UAW strikes Ford supplier Constellium
The UAW announced the strike at Constellium near Detroit on Wednesday, May 17.
UAW workers at a Ford-supplying plant in suburban Detroit began striking Wednesday after nine failed negotiation meetings. The Constellium Automotive plant produces aluminum structures and crash management systems for the Ford F-150, F-150 Lightning, Explorer and Super Duty at six assembly plants.
The 160 workers on strike are concerned about health and safety issues at the plant and management's disciplinary practices, according to a UAW statement. The union said they have filed unfair labor practice charges against the company for bad-faith bargaining.
"Our negotiating team has met with the company nine times since April 18," UAW Region 1A Director Laura Dickerson said in a statement. "And on every single occasion, Constellium has made it very clear they have zero interest in taking our members' proposals seriously."
A spokesperson for Constellium said negotiations should resume soon. "We do not anticipate any disruption to our production and will work closely with our customers to ensure continuity of operations. Negotiations are resuming this week and our goal is to reach a mutually beneficial agreement."
The plant is in Van Buren, Mich., just west of Detroit. Constellium, of Paris, France, ranks No. 84 on Automotive News' list of the top 100 global parts suppliers, with estimated worldwide sales to automakers of $1.9 billion in its 2021 fiscal year.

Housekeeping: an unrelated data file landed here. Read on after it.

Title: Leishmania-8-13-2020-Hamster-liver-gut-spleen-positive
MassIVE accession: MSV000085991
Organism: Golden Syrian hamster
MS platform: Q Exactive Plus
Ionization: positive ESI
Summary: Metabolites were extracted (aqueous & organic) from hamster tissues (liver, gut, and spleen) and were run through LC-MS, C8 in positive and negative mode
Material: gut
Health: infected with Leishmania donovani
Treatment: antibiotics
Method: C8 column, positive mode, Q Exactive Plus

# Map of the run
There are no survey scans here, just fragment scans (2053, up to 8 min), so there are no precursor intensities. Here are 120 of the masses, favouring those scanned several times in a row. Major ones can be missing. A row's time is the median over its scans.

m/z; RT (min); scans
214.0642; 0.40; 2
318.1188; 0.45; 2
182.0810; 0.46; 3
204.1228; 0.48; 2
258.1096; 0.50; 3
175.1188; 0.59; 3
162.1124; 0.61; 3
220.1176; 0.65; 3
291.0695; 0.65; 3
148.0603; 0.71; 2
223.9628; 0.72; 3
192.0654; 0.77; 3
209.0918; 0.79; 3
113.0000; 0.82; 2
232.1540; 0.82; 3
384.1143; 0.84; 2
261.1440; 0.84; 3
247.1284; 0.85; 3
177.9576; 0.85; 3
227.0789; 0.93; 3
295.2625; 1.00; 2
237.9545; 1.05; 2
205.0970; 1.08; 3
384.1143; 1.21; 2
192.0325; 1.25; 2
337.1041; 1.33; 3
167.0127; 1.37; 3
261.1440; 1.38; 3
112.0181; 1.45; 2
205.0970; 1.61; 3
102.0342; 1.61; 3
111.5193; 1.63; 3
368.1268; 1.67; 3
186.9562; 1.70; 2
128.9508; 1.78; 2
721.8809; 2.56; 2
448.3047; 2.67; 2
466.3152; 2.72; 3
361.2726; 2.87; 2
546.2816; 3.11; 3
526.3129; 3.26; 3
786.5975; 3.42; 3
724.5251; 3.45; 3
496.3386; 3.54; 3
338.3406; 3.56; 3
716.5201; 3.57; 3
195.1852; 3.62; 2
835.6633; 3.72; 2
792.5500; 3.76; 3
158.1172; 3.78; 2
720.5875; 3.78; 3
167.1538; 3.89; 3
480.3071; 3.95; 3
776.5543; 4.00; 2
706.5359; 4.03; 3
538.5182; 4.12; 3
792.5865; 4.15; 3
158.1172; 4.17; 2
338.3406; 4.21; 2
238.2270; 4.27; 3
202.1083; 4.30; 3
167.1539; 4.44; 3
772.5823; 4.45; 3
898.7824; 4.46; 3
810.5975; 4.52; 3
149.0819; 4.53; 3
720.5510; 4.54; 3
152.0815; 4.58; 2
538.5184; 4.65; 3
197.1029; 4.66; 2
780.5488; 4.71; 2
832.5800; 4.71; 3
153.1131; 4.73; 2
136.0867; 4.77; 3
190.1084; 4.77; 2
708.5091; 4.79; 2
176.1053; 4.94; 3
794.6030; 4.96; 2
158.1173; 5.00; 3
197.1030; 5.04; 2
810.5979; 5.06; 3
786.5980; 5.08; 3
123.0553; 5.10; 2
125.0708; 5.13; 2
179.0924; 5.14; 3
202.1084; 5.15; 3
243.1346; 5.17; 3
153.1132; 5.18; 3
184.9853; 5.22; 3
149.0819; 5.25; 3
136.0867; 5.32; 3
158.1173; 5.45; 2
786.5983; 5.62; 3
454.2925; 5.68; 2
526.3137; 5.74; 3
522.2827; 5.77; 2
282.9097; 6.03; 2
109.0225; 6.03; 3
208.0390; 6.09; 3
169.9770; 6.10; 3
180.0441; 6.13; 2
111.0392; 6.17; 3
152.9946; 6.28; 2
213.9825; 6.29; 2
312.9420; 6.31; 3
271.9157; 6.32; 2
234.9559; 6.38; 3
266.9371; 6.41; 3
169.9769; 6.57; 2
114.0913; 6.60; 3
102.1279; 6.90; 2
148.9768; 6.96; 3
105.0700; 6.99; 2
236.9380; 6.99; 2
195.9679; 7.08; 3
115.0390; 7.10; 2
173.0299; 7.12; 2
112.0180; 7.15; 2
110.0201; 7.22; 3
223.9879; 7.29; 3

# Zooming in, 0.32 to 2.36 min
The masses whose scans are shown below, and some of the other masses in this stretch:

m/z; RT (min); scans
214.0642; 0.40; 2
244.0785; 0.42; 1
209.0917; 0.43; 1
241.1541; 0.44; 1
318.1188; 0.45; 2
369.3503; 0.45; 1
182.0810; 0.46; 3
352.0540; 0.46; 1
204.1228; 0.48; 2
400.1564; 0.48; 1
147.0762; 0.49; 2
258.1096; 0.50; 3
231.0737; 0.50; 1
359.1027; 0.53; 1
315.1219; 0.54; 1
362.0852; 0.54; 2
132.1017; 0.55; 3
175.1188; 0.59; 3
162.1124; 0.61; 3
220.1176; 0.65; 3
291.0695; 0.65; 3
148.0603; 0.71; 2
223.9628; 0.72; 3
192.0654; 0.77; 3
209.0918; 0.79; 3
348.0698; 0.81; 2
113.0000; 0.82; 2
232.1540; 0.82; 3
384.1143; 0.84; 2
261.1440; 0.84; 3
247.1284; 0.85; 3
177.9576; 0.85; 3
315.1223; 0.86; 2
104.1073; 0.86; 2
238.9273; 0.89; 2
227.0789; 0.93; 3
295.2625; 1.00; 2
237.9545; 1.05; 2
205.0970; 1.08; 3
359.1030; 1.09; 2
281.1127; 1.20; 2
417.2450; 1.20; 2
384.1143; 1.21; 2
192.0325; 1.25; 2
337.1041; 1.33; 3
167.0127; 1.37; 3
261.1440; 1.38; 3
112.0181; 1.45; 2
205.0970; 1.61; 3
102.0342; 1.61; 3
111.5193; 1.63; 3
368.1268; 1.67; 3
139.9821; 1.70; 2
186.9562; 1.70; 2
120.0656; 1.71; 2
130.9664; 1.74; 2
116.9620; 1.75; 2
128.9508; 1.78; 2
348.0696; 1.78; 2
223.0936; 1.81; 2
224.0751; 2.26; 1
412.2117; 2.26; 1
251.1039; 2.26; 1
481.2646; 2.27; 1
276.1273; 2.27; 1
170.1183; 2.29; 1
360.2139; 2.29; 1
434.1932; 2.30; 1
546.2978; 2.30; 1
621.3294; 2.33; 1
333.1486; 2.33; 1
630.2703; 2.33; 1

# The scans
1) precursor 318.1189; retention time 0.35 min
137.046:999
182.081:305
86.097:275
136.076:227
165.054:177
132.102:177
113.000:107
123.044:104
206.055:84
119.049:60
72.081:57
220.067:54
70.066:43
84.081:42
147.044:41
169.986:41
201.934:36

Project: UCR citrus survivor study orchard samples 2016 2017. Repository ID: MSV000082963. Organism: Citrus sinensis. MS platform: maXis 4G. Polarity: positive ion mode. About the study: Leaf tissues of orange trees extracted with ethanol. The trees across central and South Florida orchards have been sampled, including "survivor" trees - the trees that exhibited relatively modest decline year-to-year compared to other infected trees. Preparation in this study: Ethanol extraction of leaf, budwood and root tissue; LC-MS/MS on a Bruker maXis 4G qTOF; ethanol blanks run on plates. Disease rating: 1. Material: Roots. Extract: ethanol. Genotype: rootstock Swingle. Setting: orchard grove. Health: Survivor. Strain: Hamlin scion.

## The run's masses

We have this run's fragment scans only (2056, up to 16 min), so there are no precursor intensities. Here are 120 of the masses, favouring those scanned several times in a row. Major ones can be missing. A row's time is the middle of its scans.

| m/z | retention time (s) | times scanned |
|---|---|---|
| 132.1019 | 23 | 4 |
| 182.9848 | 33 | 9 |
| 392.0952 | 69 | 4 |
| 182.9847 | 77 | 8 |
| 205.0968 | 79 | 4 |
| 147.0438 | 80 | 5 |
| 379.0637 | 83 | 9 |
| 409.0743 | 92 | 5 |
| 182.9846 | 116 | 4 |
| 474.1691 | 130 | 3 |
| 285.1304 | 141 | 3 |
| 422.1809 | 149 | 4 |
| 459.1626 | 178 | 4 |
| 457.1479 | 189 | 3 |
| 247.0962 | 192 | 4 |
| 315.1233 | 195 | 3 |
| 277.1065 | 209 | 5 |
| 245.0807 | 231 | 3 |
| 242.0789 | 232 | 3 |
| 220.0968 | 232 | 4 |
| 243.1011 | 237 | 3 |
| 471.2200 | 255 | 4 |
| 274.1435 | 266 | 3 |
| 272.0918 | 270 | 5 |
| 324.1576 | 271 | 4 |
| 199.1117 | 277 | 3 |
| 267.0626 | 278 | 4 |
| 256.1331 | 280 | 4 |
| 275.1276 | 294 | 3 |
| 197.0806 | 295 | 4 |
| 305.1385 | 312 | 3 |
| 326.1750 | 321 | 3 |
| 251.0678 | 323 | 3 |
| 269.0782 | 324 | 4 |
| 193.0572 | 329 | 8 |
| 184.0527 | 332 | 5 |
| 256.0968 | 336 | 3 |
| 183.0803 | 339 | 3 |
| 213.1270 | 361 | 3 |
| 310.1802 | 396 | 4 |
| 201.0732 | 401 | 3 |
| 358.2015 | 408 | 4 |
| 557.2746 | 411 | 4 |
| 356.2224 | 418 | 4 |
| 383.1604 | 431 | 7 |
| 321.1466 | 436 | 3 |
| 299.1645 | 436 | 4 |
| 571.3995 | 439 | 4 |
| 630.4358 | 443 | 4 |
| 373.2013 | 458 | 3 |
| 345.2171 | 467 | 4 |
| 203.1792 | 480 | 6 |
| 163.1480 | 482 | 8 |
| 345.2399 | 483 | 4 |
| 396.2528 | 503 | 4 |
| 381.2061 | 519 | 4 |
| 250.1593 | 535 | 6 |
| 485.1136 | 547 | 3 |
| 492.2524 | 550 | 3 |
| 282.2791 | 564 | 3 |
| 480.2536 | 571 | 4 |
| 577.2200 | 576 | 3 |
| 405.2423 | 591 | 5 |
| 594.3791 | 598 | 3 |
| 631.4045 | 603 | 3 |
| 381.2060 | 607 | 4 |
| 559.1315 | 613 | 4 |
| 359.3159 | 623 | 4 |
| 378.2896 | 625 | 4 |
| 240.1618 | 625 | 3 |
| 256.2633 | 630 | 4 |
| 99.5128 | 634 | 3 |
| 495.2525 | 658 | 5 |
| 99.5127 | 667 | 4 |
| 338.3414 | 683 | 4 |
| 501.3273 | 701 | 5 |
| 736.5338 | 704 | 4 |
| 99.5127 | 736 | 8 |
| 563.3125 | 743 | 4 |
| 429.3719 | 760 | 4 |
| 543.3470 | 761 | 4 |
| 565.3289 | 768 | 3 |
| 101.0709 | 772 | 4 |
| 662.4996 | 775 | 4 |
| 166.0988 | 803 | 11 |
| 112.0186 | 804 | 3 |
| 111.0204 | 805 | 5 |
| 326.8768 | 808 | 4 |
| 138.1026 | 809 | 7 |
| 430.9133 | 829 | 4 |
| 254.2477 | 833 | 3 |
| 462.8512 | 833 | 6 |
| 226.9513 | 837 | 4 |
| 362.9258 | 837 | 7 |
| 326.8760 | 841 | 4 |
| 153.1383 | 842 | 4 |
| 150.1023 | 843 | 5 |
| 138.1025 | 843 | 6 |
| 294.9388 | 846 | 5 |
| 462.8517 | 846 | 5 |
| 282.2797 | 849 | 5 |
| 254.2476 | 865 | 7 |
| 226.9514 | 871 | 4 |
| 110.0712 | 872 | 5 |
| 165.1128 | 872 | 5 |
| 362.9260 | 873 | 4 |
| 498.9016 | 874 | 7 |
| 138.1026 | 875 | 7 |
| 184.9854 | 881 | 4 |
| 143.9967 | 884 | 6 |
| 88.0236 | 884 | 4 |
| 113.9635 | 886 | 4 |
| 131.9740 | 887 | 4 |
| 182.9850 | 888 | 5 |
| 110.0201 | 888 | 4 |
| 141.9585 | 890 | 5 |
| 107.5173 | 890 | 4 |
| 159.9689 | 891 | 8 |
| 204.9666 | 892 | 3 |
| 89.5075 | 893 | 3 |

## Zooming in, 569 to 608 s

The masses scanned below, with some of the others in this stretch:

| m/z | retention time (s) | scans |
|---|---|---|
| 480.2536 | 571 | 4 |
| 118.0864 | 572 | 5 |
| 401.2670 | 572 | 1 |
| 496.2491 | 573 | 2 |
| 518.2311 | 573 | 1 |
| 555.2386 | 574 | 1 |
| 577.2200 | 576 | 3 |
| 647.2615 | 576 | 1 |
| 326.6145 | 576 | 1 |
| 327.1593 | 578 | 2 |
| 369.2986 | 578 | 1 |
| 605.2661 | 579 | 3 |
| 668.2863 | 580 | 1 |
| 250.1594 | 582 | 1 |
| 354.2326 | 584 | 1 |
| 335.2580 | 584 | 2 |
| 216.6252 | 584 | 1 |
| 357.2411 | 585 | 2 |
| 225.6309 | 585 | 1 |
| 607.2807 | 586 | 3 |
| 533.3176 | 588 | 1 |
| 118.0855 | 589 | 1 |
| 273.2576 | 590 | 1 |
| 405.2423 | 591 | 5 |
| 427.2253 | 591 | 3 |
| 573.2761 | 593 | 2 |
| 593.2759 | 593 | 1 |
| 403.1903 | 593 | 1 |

Meanwhile, Wednesday marked the tenth day of a UAW strike at a Clarios battery plant near Toledo. Negotiations are ongoing but Clarios and the UAW have not reached a resolution yet.
The strike involves more than 400 workers and began in response to failed negotiations about overtime pay and other concerns.
The plant supplies batteries to automotive assembly lines at Ford and General Motors. So far, there have been no reports of production disruptions.
"We are aware of the situation and monitoring it closely," a GM spokesperson said. The plant supplies 12-volt batteries to GM plants in the U.S. and Canada.
The UAW filed charges against Clarios with the National Labor Relations Board on May 5, alleging the company was guilty of refusing to bargain or of bargaining in bad faith and refusal to furnish information.
A spokesperson for Clarios did not say whether the company plans to file its own charges.
"We're committed to bargaining with the union in good faith," the spokesperson said. "At the same time, the union has the right to file a claim. We look forward to the review process, and to also arriving at a fair agreement for both sides to resolve the strike."
Clarios, based in Milwaukee and formerly part of Johnson Controls Inc., ranks No. 75 on Automotive News' list of the top 100 global parts suppliers, with estimated worldwide sales to automakers of $2.5 billion in its 2021 fiscal year.
Send us a letter
Have an opinion about this story? Click here to submit a Letter to the Editor, and we may publish it in print.
Please enter a valid email address.
Please enter your email address.
Please verify captcha.
Please select at least one newsletter to subscribe.